Pain Under the Big Toe Joint: Sesamoiditis

sesamoid pain

Pain under the big toe joint can be a significant nuisance, and can make walking, squatting, and jumping painful.  This pain is typically due to a common condition called sesamoiditis.  Sesamoiditis is inflammation of one of two small, egg-shaped bones found under the big toe joint., known as the sesamoid bones.  Every human has them, although some can have sesamoid bones that form in two or three separate pieces.  They provide an assisting role in bearing weight across the big toe joint and stabilizing certain tissue structures around the joint.

Injury to the sesamoids can immediately occur when falling onto the ball of the foot, directly kicking an object that forces the big toe upwards, or a direct crushing blow to the bottom of the foot.  The sesamoid bones can also become injured over a longer period of time when there is repetitive pressure on the ball of the foot from activities such as dancing, as well as during repetitive work-related activities, like pedal use in machinery or platform standing.

Symptoms of sesamoiditis can include a sharp pain or dull ache on the bottom of the big toe joint.  This pain becomes worsened when the toe is flexed in an upwards direction. Any activity that stresses this joint, including walking, running, and jumping, can cause pain.  This is especially true while one is barefoot. The use of supportive flat shoes tends to decrease the pain, while the use of high heeled shoes magnifies the pain. The tissue under the big toe joint may feel swollen or full, and may even be warm to the touch in less common cases.

Sesamoiditis is diagnosed by a simple foot exam, although x-rays and sometimes MRI is used to rule out a more significant injury like a fracture or stress fracture.

Sesamoiditis is treated with anti-inflammatory medicine, either taken orally or injected in the form of a steroid compound (provided no stress fracture is suspected). The big toe joint is supported with padding or specialized inserts to reduce pressure underneath, or by modifying the activity that caused sesamoiditis in the first place.  The use of stiffer-soled shoes is also helpful.  More serious cases may require immobilization in a walking boot or in a cast for up to several months.  Cases that simply won’t heal with any of these measures may require surgical intervention.  Surgical removal of one of the sesamoids is typically effective at eliminating the pain, and is sometimes also necessary when stress fractures or true fractures won’t heal.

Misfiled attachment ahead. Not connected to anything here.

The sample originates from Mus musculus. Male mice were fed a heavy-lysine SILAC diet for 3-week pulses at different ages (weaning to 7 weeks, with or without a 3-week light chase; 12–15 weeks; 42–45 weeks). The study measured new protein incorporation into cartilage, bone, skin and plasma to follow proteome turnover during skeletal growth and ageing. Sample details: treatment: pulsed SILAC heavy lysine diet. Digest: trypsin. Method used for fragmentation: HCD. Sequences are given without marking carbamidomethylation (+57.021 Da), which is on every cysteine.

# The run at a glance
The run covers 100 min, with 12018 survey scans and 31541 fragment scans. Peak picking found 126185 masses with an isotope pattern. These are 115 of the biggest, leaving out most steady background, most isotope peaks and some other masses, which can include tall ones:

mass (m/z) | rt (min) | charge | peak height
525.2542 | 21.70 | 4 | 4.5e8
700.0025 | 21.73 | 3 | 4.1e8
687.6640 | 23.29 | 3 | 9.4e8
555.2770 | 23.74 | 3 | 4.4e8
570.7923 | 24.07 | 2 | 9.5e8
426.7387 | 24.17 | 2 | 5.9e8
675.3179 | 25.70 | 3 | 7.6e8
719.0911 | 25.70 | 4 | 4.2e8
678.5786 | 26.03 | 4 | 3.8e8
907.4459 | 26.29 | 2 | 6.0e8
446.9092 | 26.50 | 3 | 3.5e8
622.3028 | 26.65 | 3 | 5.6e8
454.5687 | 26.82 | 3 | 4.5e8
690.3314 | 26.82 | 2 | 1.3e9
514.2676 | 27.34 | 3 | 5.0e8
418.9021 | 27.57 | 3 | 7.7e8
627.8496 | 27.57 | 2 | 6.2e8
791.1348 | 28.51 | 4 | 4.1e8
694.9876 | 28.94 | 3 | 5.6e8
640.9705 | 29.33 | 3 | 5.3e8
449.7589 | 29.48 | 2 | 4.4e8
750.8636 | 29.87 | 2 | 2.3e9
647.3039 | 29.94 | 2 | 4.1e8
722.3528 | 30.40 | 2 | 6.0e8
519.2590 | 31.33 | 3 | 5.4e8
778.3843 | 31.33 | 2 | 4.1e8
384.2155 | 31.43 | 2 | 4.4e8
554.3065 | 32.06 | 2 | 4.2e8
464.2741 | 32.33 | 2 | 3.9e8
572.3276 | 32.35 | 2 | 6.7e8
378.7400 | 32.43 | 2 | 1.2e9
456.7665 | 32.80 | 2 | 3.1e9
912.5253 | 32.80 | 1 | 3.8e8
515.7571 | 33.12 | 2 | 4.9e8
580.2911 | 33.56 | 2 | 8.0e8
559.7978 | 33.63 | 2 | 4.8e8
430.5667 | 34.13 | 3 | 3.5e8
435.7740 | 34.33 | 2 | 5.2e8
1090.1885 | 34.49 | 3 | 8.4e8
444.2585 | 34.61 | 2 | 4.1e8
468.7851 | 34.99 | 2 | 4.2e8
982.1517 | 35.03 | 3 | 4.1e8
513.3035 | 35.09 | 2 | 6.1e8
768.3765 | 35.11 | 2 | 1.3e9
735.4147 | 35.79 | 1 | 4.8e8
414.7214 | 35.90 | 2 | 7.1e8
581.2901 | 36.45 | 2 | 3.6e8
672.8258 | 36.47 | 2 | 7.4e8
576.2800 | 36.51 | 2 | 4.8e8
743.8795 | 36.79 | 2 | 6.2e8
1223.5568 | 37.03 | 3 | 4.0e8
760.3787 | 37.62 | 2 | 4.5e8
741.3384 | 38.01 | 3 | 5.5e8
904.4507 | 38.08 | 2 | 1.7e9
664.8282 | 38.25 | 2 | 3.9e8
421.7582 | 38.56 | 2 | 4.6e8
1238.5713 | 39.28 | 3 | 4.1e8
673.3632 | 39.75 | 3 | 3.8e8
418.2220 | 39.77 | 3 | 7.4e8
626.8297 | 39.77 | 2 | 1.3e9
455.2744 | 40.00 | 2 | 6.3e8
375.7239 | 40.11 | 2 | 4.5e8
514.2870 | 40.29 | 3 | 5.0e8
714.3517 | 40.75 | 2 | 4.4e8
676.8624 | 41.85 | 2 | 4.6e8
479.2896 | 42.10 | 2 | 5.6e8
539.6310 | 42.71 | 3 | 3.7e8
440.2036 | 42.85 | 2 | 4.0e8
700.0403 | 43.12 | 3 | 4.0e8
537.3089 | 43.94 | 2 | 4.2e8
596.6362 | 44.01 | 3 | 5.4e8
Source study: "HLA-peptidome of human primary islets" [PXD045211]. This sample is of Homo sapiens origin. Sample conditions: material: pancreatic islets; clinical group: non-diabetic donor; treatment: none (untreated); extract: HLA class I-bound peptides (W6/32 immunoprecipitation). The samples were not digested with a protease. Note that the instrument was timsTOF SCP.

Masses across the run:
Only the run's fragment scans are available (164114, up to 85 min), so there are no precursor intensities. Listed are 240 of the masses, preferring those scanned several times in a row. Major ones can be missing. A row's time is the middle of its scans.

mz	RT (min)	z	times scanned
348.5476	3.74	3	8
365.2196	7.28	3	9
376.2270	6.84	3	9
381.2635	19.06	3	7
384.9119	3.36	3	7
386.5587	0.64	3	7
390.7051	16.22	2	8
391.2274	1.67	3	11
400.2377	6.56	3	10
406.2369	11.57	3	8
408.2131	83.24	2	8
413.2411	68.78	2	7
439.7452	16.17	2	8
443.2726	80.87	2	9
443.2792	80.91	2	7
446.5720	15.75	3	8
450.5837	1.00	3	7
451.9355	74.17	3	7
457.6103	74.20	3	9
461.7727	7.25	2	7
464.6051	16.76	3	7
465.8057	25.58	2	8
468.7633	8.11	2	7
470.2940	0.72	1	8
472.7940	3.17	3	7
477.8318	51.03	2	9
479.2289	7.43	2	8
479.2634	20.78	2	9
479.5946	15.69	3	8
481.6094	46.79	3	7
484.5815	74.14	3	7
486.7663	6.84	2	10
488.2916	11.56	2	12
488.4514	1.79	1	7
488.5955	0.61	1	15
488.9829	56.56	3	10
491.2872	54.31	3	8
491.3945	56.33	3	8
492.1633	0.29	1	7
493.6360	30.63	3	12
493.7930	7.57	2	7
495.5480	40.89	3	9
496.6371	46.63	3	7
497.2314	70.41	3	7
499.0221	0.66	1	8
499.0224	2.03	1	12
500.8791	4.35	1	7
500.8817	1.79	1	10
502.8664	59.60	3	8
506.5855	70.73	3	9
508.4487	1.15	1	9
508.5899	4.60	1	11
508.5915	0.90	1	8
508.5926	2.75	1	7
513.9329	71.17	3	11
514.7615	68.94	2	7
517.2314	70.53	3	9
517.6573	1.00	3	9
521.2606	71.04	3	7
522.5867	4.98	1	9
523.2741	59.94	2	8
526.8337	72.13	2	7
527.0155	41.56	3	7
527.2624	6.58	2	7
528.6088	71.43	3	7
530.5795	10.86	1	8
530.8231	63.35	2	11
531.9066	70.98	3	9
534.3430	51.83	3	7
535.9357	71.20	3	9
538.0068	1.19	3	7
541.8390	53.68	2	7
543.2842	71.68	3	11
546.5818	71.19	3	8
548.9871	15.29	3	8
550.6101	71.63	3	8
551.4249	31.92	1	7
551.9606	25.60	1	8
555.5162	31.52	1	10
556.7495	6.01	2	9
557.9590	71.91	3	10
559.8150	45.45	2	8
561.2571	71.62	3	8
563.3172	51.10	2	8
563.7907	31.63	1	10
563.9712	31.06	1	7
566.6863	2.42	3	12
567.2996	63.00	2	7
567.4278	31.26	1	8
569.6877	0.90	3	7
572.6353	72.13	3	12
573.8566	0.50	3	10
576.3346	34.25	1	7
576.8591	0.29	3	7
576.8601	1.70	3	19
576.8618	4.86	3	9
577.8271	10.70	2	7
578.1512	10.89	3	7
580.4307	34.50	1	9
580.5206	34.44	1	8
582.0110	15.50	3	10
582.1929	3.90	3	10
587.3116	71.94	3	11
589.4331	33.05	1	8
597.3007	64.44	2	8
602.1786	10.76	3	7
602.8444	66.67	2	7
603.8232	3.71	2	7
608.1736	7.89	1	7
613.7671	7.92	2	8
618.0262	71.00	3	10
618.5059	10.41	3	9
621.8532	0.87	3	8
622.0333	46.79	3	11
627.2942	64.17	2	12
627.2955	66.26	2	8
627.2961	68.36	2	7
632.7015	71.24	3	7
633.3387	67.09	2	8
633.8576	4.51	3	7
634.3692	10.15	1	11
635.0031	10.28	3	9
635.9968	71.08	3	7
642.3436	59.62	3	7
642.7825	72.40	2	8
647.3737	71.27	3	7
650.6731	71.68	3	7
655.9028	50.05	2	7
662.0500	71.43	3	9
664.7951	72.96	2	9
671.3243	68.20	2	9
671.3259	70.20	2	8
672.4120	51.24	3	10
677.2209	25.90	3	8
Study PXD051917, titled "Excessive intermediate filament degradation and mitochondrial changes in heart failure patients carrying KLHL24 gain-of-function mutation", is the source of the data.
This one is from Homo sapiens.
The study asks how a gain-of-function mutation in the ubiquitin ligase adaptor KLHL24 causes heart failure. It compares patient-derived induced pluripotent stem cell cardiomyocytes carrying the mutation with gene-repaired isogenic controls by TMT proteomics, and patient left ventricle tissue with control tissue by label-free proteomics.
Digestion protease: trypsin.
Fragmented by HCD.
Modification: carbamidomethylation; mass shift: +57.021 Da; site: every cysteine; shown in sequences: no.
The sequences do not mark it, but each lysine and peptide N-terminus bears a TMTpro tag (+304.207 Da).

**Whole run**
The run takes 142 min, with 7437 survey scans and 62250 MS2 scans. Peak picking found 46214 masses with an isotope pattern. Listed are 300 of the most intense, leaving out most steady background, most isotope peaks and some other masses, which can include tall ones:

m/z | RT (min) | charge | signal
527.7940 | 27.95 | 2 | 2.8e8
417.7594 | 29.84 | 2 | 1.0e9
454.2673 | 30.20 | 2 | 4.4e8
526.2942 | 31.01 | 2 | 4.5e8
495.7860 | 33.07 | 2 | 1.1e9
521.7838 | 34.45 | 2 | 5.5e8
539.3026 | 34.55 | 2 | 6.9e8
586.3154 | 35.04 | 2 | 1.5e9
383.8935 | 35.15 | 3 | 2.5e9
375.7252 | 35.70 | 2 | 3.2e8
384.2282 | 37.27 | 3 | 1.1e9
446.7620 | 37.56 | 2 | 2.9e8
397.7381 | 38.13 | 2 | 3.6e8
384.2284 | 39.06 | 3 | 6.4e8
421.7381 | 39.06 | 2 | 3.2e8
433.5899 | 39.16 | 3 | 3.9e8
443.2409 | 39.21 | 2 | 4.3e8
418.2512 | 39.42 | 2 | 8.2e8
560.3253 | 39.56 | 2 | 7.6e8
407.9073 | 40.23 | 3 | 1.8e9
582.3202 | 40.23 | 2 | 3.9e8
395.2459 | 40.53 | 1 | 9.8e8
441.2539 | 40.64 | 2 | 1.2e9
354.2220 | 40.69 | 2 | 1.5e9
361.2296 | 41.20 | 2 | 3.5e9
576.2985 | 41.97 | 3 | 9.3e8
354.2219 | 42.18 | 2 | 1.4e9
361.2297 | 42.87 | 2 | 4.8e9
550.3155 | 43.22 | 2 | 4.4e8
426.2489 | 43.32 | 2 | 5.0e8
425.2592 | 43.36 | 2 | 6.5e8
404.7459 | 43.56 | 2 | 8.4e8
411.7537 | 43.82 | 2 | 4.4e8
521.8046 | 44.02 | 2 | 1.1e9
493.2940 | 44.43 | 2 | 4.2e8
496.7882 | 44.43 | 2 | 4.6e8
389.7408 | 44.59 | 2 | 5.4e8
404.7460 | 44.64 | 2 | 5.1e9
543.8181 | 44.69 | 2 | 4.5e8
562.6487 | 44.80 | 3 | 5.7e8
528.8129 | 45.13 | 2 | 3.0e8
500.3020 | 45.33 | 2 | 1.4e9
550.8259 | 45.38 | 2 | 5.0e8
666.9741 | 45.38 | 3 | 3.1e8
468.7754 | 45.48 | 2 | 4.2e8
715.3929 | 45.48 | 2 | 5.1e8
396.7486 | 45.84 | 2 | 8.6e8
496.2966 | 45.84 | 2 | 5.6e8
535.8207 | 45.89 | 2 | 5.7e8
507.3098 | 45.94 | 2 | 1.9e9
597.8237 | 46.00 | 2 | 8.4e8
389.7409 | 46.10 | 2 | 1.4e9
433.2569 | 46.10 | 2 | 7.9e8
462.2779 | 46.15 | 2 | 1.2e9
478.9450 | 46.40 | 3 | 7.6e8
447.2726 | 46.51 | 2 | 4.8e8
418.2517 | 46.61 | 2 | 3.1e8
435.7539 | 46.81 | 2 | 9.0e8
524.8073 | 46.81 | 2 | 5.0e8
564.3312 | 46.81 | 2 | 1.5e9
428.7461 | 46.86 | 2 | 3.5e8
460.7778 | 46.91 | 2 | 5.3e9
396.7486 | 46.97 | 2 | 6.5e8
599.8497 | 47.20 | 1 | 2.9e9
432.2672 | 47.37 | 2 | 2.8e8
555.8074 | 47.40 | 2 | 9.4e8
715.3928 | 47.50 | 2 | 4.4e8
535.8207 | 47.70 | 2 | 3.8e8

While sesamoiditis only involves one small part of the foot, it nonetheless can be very painful and can limit both athletes and simply active people in a significant way.  Fortunately, it can be treated, but the road to recovery can be long if not treated early on and with all the necessary measures to address both the inflammation as well as the underlying cause of this condition.

The Annoying Metatarsal Stress Fracture

metatarsal pain

Metatarsal stress fractures are a common foot injury that can be quite a nuisance to heal.  The metatarsals are the five long bones in the foot that form a bridge between the toes and the middle of the foot.  These roughly drumstick-shaped bones are fairly sturdy, but can be fractured during twisting injuries, or something heavy smashing down upon the top of the foot.  These fractures are treated with either immobilization in a walking boot, or surgery if the bones are out of place or unstable.  This treatment is straight forward, and is successful usually in a fairly set amount of time.

A stress fracture is something entirely different.  Stress fractures occur when bone is subjected to long term low grade stress and strain that slowly causes internal damage to its interior.  These stresses can be common place activities like steeping off of platforms at work, or lever and pedal use.  Even the position of the foot on a cross bar under a desk can put strain on the metatarsal.  Poorly supportive shoes can magnify the risk of bone injury, and some people are even at greater risk for a stress fracture because of issues with the quality of their bones.

Stress fractures can have multiple symptoms, ranging from a dull ache in the middle of the foot to a sharp pain while standing and walking.  Stress fractures can occur in many places along the metatarsal length, and can sometimes occur in several bones at once.

The treatment of metatarsal stress fractures is a little trickier than treating a regular fracture.  In most instances, surgery is neither necessary nor helpful.  Immobilization in either a walking boot, or less commonly a cast, is needed to reduce stress to the bone and allow it to heal.  A stiff soled shoe can be used for support in a small number of mild cases for relief.  Most metatarsal stress fractures take anywhere from one to three months to heal, and sometimes take longer.  The bone simply needs time to mend, although in some cases an electronic bone stimulator can be used in cases that refuse to heal.   The amount of time one must wait can be frustrating for people trying to get active again.  It can be even more frustrating for athletes trying to get back to their sports.  Fortunately, these stress fractures do eventually heal, and stay healed for the most part.